The column of missing publisher Lee Bo’s wife has been suspended in the pro-Beijing newspaper Ta Kung Pao.

A short notice was published in the newspaper on Sunday saying the Choi Ping column was suspended with immediate effect.

The column published in the newspaper’s supplement page Small Park is credited to Syu Fei, the pen name of Sophie Choi Ka-ping, wife of the missing bookseller Lee Bo. Choi has been writing for the newspaper for 20 years.

Ta Kung Pao, 10 January 2016.
Ta Kung Pao, 10 January 2016. Photo: HKFP

Choi wrote about culture and daily life for the column, which was rarely political. Her last piece on January 8 was on the the popular British drama Downton Abbey and the Taiwanese film Murmur of the Hearts.

“The column was suspended and not cancelled… she has a good relationship with us. She told her editor before the news of [Lee Bo’s disappearance] was known by the public at the end of December,” said the woman in charge of the supplement, Miss Kwan, who declined to give her full name.

“We did not know what happened by then. She did not tell her editor why as it was not convenient. Only that she had something urgent to handle and could not write in January, and that we should arrange someone to take her place temporarily,” she said.

Kwan told HKFP that Choi is a “responsible writer” and that her articles they previously had on file could only last until January 6, but that she had submitted a final piece that ran January 8.

Choi did not respond to calls from HKFP.

The pro-Beijing Ta Kung Pao and Wen Wei Po newspapers are owned by the China Liaison Office.

Before running Causeway Bay Books, a store specialising in books on political gossip, many of which are banned on the mainland, Lee Bo worked at Joint Publishing, a book store chain and publishing house owned by the China Liaison Office through shell companies.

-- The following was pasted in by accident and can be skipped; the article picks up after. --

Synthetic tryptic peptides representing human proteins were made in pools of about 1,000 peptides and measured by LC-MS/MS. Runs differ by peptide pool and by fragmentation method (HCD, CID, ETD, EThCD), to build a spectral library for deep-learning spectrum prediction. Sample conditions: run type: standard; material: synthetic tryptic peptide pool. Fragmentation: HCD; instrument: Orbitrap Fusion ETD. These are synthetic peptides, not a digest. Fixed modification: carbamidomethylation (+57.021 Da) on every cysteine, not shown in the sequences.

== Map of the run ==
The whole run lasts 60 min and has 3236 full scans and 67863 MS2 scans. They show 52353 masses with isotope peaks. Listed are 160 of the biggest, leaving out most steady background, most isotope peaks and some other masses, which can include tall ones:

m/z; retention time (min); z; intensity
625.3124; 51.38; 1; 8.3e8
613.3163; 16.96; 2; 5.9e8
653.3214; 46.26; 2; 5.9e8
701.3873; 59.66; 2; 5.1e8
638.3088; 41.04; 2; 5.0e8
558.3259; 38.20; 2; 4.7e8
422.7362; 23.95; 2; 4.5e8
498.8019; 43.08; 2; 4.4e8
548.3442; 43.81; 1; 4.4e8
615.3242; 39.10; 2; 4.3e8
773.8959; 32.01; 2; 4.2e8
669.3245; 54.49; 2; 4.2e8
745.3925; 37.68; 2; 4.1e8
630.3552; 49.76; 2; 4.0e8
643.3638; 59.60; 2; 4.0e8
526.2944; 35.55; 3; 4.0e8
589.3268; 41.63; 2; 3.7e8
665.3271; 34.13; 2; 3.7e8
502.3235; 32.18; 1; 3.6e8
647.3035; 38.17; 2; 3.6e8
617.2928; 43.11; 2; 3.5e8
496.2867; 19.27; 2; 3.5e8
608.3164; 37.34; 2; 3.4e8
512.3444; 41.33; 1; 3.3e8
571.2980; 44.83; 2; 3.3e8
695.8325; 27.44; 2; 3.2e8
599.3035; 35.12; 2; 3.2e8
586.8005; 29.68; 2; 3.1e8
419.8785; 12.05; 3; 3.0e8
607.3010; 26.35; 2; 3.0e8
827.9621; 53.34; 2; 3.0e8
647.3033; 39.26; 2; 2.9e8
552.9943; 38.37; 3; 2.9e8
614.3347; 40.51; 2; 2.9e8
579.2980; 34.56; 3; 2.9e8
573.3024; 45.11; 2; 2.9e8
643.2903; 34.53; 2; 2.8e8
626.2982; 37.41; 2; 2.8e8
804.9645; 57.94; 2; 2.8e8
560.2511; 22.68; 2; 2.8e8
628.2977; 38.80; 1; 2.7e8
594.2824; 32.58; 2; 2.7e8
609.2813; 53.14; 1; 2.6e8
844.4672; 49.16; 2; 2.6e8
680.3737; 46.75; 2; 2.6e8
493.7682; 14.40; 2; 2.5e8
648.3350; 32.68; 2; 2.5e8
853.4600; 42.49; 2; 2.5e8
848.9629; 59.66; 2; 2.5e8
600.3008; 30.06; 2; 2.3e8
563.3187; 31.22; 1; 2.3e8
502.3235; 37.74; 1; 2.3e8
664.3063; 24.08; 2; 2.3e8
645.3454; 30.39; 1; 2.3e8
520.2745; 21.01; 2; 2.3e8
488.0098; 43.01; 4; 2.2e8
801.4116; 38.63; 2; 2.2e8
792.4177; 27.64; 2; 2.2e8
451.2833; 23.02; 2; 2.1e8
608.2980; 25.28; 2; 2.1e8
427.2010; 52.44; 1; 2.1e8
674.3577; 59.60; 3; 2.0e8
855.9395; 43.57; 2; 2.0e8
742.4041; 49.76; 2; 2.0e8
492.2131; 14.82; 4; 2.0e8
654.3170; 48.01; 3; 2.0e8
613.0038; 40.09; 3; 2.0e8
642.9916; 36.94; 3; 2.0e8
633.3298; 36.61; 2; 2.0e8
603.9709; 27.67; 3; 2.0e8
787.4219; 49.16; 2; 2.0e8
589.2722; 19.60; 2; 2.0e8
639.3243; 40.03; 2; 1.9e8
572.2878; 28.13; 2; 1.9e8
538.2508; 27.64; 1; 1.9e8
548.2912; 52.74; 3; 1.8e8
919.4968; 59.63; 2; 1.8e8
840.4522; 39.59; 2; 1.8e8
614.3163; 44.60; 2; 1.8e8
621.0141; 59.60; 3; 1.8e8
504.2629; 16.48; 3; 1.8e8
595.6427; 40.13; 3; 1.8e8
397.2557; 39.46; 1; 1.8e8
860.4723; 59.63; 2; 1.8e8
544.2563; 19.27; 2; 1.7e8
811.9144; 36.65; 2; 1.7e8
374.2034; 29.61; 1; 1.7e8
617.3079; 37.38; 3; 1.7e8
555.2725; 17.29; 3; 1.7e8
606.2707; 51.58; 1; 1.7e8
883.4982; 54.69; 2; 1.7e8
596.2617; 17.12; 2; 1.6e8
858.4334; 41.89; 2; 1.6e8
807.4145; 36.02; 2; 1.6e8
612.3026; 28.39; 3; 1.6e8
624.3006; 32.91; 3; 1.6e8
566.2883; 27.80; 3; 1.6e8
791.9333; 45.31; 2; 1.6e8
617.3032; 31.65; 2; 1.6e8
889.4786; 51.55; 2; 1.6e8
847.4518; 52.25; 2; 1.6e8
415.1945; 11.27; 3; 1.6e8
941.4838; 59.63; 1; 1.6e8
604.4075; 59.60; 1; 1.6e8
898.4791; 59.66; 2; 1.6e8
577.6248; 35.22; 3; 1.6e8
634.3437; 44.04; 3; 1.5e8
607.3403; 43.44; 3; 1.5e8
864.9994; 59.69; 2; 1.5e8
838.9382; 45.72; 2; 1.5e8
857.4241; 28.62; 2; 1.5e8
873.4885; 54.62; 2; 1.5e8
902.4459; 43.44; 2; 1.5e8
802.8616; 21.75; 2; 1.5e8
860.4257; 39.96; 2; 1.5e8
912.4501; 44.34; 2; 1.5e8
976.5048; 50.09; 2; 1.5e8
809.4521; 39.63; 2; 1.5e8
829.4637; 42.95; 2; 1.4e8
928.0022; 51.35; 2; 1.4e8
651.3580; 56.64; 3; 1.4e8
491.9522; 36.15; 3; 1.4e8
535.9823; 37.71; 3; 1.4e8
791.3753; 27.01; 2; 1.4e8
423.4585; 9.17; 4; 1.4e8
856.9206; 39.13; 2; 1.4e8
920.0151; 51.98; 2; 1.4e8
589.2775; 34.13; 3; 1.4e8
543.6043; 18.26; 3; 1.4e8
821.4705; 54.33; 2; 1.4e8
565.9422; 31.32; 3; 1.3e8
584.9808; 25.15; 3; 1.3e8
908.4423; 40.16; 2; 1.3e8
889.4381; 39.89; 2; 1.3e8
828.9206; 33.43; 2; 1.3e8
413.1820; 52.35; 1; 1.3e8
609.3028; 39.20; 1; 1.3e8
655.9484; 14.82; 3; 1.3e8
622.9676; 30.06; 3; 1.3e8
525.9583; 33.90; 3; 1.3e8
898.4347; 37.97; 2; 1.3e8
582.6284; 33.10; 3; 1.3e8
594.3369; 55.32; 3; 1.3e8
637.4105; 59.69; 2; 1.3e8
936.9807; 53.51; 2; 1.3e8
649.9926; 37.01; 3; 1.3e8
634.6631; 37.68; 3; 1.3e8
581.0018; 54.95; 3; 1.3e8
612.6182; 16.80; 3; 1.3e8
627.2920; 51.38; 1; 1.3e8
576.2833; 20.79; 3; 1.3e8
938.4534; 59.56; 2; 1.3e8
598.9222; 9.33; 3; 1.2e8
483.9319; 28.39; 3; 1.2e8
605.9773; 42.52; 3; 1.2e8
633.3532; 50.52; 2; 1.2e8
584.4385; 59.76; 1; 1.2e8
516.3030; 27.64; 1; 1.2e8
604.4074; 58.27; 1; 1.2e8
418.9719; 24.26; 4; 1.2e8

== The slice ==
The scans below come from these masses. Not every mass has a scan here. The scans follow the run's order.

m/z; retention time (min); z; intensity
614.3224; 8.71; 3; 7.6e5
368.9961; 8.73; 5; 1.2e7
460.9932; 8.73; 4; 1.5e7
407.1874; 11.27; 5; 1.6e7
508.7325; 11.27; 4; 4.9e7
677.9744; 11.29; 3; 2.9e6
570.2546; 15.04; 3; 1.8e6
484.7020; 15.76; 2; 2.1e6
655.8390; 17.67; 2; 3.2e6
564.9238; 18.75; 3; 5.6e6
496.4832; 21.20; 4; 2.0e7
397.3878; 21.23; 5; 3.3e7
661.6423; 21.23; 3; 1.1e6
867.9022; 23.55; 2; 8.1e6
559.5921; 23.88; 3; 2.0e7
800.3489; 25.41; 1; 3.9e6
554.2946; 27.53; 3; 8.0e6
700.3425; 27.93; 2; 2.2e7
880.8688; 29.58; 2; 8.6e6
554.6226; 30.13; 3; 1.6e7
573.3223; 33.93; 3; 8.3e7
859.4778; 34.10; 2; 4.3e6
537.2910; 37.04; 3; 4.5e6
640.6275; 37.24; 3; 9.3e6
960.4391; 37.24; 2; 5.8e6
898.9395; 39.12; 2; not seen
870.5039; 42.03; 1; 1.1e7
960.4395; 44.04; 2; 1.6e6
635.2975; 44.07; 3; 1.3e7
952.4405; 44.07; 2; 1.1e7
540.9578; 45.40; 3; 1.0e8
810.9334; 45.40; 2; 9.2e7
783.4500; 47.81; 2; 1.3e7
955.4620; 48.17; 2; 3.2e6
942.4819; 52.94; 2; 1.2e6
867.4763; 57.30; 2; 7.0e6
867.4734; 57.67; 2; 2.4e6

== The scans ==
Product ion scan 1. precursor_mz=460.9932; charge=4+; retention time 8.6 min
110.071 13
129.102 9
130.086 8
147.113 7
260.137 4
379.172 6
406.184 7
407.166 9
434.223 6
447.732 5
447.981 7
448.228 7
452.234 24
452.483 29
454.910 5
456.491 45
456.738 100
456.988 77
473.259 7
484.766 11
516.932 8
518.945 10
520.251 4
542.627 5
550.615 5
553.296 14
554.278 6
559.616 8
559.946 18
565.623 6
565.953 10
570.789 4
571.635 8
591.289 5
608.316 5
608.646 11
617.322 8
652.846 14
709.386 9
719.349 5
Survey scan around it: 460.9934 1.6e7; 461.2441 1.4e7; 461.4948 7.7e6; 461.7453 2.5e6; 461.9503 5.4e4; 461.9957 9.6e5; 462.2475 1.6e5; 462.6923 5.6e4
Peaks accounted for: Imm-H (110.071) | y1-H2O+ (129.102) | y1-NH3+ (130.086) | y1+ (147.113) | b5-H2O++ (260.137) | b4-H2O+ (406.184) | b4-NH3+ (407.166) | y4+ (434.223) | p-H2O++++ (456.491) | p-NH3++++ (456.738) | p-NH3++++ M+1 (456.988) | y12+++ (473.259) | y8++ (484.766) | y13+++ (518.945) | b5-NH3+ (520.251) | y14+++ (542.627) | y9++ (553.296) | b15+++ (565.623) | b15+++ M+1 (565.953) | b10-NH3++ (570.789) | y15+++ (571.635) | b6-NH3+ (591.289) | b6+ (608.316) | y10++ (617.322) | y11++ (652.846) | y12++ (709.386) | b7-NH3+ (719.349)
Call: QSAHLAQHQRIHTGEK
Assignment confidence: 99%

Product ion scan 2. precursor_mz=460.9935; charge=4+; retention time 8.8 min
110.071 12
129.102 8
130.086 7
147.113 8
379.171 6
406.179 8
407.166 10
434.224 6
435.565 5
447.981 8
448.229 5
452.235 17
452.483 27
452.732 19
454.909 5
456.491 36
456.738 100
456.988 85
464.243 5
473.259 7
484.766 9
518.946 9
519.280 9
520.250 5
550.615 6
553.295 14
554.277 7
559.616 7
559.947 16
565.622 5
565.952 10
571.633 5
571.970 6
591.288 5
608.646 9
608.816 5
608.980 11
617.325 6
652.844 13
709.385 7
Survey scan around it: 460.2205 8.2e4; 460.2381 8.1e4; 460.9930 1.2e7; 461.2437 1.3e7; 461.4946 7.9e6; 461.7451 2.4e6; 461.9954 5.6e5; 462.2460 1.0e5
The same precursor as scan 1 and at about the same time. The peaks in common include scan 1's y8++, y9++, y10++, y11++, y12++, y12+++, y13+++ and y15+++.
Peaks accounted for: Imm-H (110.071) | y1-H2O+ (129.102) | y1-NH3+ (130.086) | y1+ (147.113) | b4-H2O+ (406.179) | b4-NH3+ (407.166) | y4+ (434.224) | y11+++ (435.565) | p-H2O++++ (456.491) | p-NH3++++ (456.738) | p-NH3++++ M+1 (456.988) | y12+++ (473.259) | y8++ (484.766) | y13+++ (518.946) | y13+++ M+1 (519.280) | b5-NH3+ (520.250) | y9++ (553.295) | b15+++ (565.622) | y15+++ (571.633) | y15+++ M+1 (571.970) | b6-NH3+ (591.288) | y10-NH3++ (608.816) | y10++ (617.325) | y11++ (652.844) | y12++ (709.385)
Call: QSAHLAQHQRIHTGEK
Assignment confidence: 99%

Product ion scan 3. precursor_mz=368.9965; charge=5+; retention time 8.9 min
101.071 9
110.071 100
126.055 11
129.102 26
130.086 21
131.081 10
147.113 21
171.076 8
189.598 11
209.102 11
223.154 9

Ta Kung Pao, 10 January 2016.
Ta Kung Pao, 10 January 2016. Photo: HKFP

Lee Bo, 65, went missing from Hong Kong on December 30. He was last seen at the publisher Mighty Current warehouse in Chai Wan.

In a fax allegedly written by him and received by his wife last week, Lee said that he had travelled to China voluntarily and that “everything is fine.”

Lee Bo's wife received an alleged video from Lee Bo on 9 January. A screenshot of the video was printed on Sing Tao Daily on 10 January.
A screenshot of the video of Lee Bo allegedly received by his wife on January 9, published on Sing Tao Daily 10 January, 2016. Photo: HKFP

Four other members of staff from the bookstore also remain missing. They include Gui Minhai, a Swedish national, Lui Bo, Cheung Ji-ping and Lam Wing-kei.

On Sunday, an estimated 3,500 to 6,000 people joined a rally in response to the disappearance of the booksellers.

Kris Cheng is a Hong Kong journalist with an interest in local politics. His work has been featured in Washington Post, Public Radio International, Hong Kong Economic Times and others. He has a BSSc in Sociology from the Chinese University of Hong Kong. Kris is HKFP's Editorial Director.